Cloth Diapers 101: What You Need to Know

In This Article

There is no doubt about it: diapering a baby can get pricey. On average, parents go through about 60 diapers per week—even more for newborns and young babies. On average, this can cost up to $60 per month with disposable diapers, depending on the brand you buy and in what quantity you buy them (small packs versus big boxes).

This can quickly add up over the amount of time your child spends in diapers. Cloth diapers can be a much more economical alternative to disposable diapers. It is possible to buy a diaper stash costing between $100 and $300 that you can use the entire time your child is in diapers—and you can use them for your next child, too.

Cloth diapers come in a variety of designs, they are more affordable than disposable diapers, and to a certain degree, they cut down on waste. While disposable diapers add to landfill contents and solid waste, cloth diapers use more water and energy to wash and/or dry. Ultimately, it's a personal choice as to which kind of diaper you choose.

Cloth Diapers

  • Cheaper than disposables

  • Cuts down on landfill waste

  • Helps children with sensitive skin

  • Waste is better contained

  • Time-consuming to launder (uses energy and water to clean)

  • Need to be more mindful of changing regularly

Disposable Diapers

  • Higher costs over time

  • Adds to landfill waste

  • Some chemicals/ingredients may irritate sensitive skin

  • Leakage is common

  • No laundering involved

  • Convenient and easy to use

Kinds of Cloth Diapers

Modern cloth diapers do not require safety pins or plastic covers as more traditional cloth diapers required. There are several kinds from which to choose, and some are as easy to use as disposables. Cloth diapers can vary in cost and ease of use, so many people use multiple kinds at different points in their cloth diapering.

Prefold Cloth Diapers

These are similar to the old-fashioned cloth diapers. They are the most budget-conscious, although a bit more inconvenient to use. Prefolds are rectangular, so you have to fold them, fasten them with a diaper clip, and add a cover over them because they are not waterproof. When the diaper is soiled, you can put a new prefold inside the same cover if the cover is still clean.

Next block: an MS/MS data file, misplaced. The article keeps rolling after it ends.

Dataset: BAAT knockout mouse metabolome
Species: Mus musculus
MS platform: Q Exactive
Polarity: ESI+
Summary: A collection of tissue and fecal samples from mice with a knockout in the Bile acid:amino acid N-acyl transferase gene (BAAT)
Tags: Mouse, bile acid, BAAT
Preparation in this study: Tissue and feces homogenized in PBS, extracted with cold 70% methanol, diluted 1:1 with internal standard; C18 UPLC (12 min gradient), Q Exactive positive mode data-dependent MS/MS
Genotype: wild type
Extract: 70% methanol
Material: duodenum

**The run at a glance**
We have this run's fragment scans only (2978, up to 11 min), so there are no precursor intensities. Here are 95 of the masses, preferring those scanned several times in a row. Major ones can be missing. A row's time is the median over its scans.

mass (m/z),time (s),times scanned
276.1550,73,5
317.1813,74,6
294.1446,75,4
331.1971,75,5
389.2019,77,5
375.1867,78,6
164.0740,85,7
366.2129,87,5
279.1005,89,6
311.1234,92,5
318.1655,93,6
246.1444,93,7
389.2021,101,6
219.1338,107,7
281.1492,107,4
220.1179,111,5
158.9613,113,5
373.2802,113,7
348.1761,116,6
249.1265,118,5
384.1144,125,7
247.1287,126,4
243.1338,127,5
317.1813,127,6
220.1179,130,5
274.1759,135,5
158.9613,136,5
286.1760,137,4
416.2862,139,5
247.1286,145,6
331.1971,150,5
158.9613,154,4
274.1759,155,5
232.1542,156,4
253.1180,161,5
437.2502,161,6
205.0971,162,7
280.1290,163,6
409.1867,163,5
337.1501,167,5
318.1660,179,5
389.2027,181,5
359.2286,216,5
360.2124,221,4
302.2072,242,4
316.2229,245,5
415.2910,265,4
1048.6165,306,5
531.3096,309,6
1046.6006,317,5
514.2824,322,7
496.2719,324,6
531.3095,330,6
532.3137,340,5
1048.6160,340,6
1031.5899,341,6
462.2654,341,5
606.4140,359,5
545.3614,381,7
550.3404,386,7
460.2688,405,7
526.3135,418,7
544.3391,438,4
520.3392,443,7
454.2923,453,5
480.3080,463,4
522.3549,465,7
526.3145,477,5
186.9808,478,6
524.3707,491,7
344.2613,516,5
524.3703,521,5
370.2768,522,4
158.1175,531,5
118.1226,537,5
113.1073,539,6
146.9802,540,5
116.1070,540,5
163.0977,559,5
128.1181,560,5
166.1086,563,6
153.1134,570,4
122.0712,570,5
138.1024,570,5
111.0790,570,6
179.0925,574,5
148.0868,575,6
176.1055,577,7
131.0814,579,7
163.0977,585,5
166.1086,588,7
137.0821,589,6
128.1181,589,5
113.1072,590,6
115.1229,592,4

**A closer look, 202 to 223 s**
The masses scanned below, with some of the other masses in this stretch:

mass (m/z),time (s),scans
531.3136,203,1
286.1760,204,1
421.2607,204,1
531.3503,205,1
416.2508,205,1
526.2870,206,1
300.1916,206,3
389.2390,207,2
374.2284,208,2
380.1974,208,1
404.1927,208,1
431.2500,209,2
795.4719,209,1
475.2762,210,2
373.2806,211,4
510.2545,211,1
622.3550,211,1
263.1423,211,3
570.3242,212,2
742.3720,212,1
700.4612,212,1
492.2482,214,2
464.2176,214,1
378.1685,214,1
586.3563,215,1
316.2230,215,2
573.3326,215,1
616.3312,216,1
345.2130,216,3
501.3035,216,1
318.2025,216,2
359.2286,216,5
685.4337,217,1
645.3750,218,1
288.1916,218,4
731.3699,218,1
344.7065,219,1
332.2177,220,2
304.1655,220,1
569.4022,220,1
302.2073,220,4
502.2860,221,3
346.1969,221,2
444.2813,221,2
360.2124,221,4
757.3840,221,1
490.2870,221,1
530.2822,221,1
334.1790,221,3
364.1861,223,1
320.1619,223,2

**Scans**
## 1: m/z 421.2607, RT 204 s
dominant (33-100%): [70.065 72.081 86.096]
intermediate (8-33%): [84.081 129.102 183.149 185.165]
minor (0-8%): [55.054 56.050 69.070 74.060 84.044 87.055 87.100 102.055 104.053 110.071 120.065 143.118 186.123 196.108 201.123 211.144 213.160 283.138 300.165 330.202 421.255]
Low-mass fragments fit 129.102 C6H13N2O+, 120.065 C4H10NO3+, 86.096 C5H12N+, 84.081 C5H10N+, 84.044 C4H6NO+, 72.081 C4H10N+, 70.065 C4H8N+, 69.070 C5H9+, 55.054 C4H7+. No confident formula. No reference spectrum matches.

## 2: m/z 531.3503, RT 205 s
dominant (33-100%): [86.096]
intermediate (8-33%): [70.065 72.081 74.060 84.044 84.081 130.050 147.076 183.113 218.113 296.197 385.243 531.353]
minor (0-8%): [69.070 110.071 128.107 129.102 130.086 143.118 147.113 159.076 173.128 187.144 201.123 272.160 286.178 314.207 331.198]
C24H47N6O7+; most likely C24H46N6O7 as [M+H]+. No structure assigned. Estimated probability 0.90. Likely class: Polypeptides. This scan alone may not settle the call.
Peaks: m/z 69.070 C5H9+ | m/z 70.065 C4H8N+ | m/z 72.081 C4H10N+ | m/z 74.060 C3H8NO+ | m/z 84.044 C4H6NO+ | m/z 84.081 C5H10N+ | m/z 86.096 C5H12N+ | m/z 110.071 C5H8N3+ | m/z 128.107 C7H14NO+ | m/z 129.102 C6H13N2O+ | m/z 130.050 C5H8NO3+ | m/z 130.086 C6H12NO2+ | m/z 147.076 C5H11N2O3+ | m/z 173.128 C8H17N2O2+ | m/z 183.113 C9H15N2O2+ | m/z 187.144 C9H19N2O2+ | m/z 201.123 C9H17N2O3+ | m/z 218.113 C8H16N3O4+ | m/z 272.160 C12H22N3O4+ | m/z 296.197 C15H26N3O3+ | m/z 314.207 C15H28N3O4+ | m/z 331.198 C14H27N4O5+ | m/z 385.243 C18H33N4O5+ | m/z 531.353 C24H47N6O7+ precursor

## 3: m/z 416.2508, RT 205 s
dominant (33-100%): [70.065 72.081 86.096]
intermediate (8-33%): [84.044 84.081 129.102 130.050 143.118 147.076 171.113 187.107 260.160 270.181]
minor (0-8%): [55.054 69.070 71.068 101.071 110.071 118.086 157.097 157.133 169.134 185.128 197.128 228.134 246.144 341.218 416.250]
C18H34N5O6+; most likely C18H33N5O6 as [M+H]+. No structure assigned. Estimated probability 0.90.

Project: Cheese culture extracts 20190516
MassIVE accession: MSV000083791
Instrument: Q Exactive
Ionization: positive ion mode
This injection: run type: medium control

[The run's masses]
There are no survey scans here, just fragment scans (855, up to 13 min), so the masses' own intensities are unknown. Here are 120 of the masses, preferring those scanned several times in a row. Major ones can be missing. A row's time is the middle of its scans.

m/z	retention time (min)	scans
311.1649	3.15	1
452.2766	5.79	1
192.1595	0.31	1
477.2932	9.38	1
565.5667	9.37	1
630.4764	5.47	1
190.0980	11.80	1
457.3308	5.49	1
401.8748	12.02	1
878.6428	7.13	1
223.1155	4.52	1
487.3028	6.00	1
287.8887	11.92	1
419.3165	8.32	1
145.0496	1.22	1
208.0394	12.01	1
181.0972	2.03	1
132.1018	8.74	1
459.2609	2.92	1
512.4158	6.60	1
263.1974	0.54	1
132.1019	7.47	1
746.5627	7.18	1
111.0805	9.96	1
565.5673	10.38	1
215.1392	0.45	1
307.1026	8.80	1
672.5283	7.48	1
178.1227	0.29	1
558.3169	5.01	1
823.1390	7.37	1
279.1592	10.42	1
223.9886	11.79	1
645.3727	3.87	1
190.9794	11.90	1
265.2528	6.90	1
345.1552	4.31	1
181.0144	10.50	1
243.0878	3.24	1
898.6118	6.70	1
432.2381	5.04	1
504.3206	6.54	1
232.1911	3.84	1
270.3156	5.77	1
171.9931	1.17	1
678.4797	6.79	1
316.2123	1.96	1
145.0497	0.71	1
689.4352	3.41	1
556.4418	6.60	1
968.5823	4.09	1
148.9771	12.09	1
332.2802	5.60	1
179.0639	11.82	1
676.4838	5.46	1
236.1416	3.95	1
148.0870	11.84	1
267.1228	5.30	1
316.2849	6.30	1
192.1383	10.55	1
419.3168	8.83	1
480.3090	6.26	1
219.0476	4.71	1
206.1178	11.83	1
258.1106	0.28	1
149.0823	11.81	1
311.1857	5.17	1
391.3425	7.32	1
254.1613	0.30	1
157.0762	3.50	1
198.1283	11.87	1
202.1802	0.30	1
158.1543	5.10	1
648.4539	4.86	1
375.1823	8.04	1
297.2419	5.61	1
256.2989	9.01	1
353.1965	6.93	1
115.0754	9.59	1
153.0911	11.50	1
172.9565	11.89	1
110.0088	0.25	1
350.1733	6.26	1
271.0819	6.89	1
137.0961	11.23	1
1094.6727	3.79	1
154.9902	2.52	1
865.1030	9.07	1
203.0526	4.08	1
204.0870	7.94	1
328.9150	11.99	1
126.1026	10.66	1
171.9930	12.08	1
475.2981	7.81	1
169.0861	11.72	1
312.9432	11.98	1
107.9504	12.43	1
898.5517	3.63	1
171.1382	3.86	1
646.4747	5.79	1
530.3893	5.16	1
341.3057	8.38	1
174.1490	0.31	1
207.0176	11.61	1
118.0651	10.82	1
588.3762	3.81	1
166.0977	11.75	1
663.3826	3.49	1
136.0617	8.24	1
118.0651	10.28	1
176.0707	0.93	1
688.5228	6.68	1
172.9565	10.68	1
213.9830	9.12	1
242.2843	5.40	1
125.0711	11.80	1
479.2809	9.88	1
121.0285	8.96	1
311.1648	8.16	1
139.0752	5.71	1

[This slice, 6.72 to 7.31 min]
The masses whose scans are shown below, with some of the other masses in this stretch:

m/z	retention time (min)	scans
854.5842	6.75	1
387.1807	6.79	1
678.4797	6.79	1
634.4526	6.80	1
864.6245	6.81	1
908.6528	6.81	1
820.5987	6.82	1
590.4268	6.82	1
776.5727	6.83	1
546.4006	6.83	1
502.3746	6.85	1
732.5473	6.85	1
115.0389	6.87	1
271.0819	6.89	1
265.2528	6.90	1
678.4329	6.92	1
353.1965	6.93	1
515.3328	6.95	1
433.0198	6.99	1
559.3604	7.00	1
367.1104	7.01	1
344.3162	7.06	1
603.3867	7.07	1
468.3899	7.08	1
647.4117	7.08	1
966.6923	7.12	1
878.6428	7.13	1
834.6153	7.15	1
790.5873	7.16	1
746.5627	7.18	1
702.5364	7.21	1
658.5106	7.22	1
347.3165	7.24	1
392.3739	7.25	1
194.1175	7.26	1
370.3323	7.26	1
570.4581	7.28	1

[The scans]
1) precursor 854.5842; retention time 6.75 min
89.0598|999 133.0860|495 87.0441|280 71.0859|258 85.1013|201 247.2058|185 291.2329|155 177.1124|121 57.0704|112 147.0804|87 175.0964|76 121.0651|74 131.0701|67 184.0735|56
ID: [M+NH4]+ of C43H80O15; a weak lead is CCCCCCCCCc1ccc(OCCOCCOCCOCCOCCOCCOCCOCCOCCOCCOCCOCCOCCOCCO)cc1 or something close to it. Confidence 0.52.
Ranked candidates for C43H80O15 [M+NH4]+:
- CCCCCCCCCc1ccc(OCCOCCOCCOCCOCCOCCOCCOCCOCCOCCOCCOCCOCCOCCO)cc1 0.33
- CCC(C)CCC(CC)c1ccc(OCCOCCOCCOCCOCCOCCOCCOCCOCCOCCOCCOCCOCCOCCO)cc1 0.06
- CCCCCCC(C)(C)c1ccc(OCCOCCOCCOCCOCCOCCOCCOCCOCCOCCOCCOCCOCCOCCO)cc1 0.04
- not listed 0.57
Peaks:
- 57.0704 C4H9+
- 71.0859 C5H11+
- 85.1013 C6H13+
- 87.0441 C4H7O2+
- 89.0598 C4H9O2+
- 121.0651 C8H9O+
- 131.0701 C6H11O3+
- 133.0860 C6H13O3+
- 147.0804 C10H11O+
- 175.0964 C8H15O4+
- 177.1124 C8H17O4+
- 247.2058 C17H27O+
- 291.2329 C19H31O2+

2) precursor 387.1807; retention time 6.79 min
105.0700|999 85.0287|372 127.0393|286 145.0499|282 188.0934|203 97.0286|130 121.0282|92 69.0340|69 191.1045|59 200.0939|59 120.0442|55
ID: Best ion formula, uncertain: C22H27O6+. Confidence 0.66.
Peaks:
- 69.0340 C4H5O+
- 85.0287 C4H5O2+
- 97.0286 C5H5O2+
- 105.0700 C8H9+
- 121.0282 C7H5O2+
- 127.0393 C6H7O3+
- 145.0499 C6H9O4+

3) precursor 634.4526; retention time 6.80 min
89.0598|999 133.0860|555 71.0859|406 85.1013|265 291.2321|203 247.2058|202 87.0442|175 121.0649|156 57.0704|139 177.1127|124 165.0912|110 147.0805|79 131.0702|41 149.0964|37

Fitted Cloth Diapers

These are diapers made out of absorbent material with leg and back elastic and snaps or Velcro (hook-and-loop) closures. They do not have a waterproof outside, so you need a cover over them. They come in multiple sizes, so as your baby grows you will need to buy the appropriate size. Like prefolds, if the cover is still clean, you can reuse it and only replace the fitted cloth diaper when changing.

Pocket Diapers

This is one of the first new designs of modern cloth diapers. It has a waterproof layer (no cover is necessary) and it looks like a disposable diaper. Inside, it has a stay-dry lining with a pocket in which you place a diaper insert or a prefold for more absorbency.

Of course, after the diaper is soiled, you then have to take the stuffing out of the pocket. Unlike the previously listed diapers, once a pocket diaper is soiled you need to replace it with a new diaper entirely.

All-in-One Cloth Diapers (AIOs)

AIOs are similar to disposables, except they are made of cloth. Like the pocket diaper, they have a waterproof outside and have multiple inside absorbent layers that you can fold for more absorbency as needed. If you need more absorbency, there are boosters you can stick on top of the layers as well. These boosters can be Velcro (hook-and-loop) or a snap. Like the pocket diaper, AIOs are used once and then a new one must replace it.

Hybrid Cloth Diapers or All-in-Two Cloth Diapers (AI2s)

Hybrids are also called all-in-twos (AI2s). They are similar to AIOs, but AI2 diapers often have detachable absorbency layers inside which allow you to customize absorbency more efficiently. This also allows you to remove a soiled insert and snap in a new, clean one—as long as the rest of the diaper is clean. There are also boosters and nighttime inserts you can add for overnight cloth diaper use.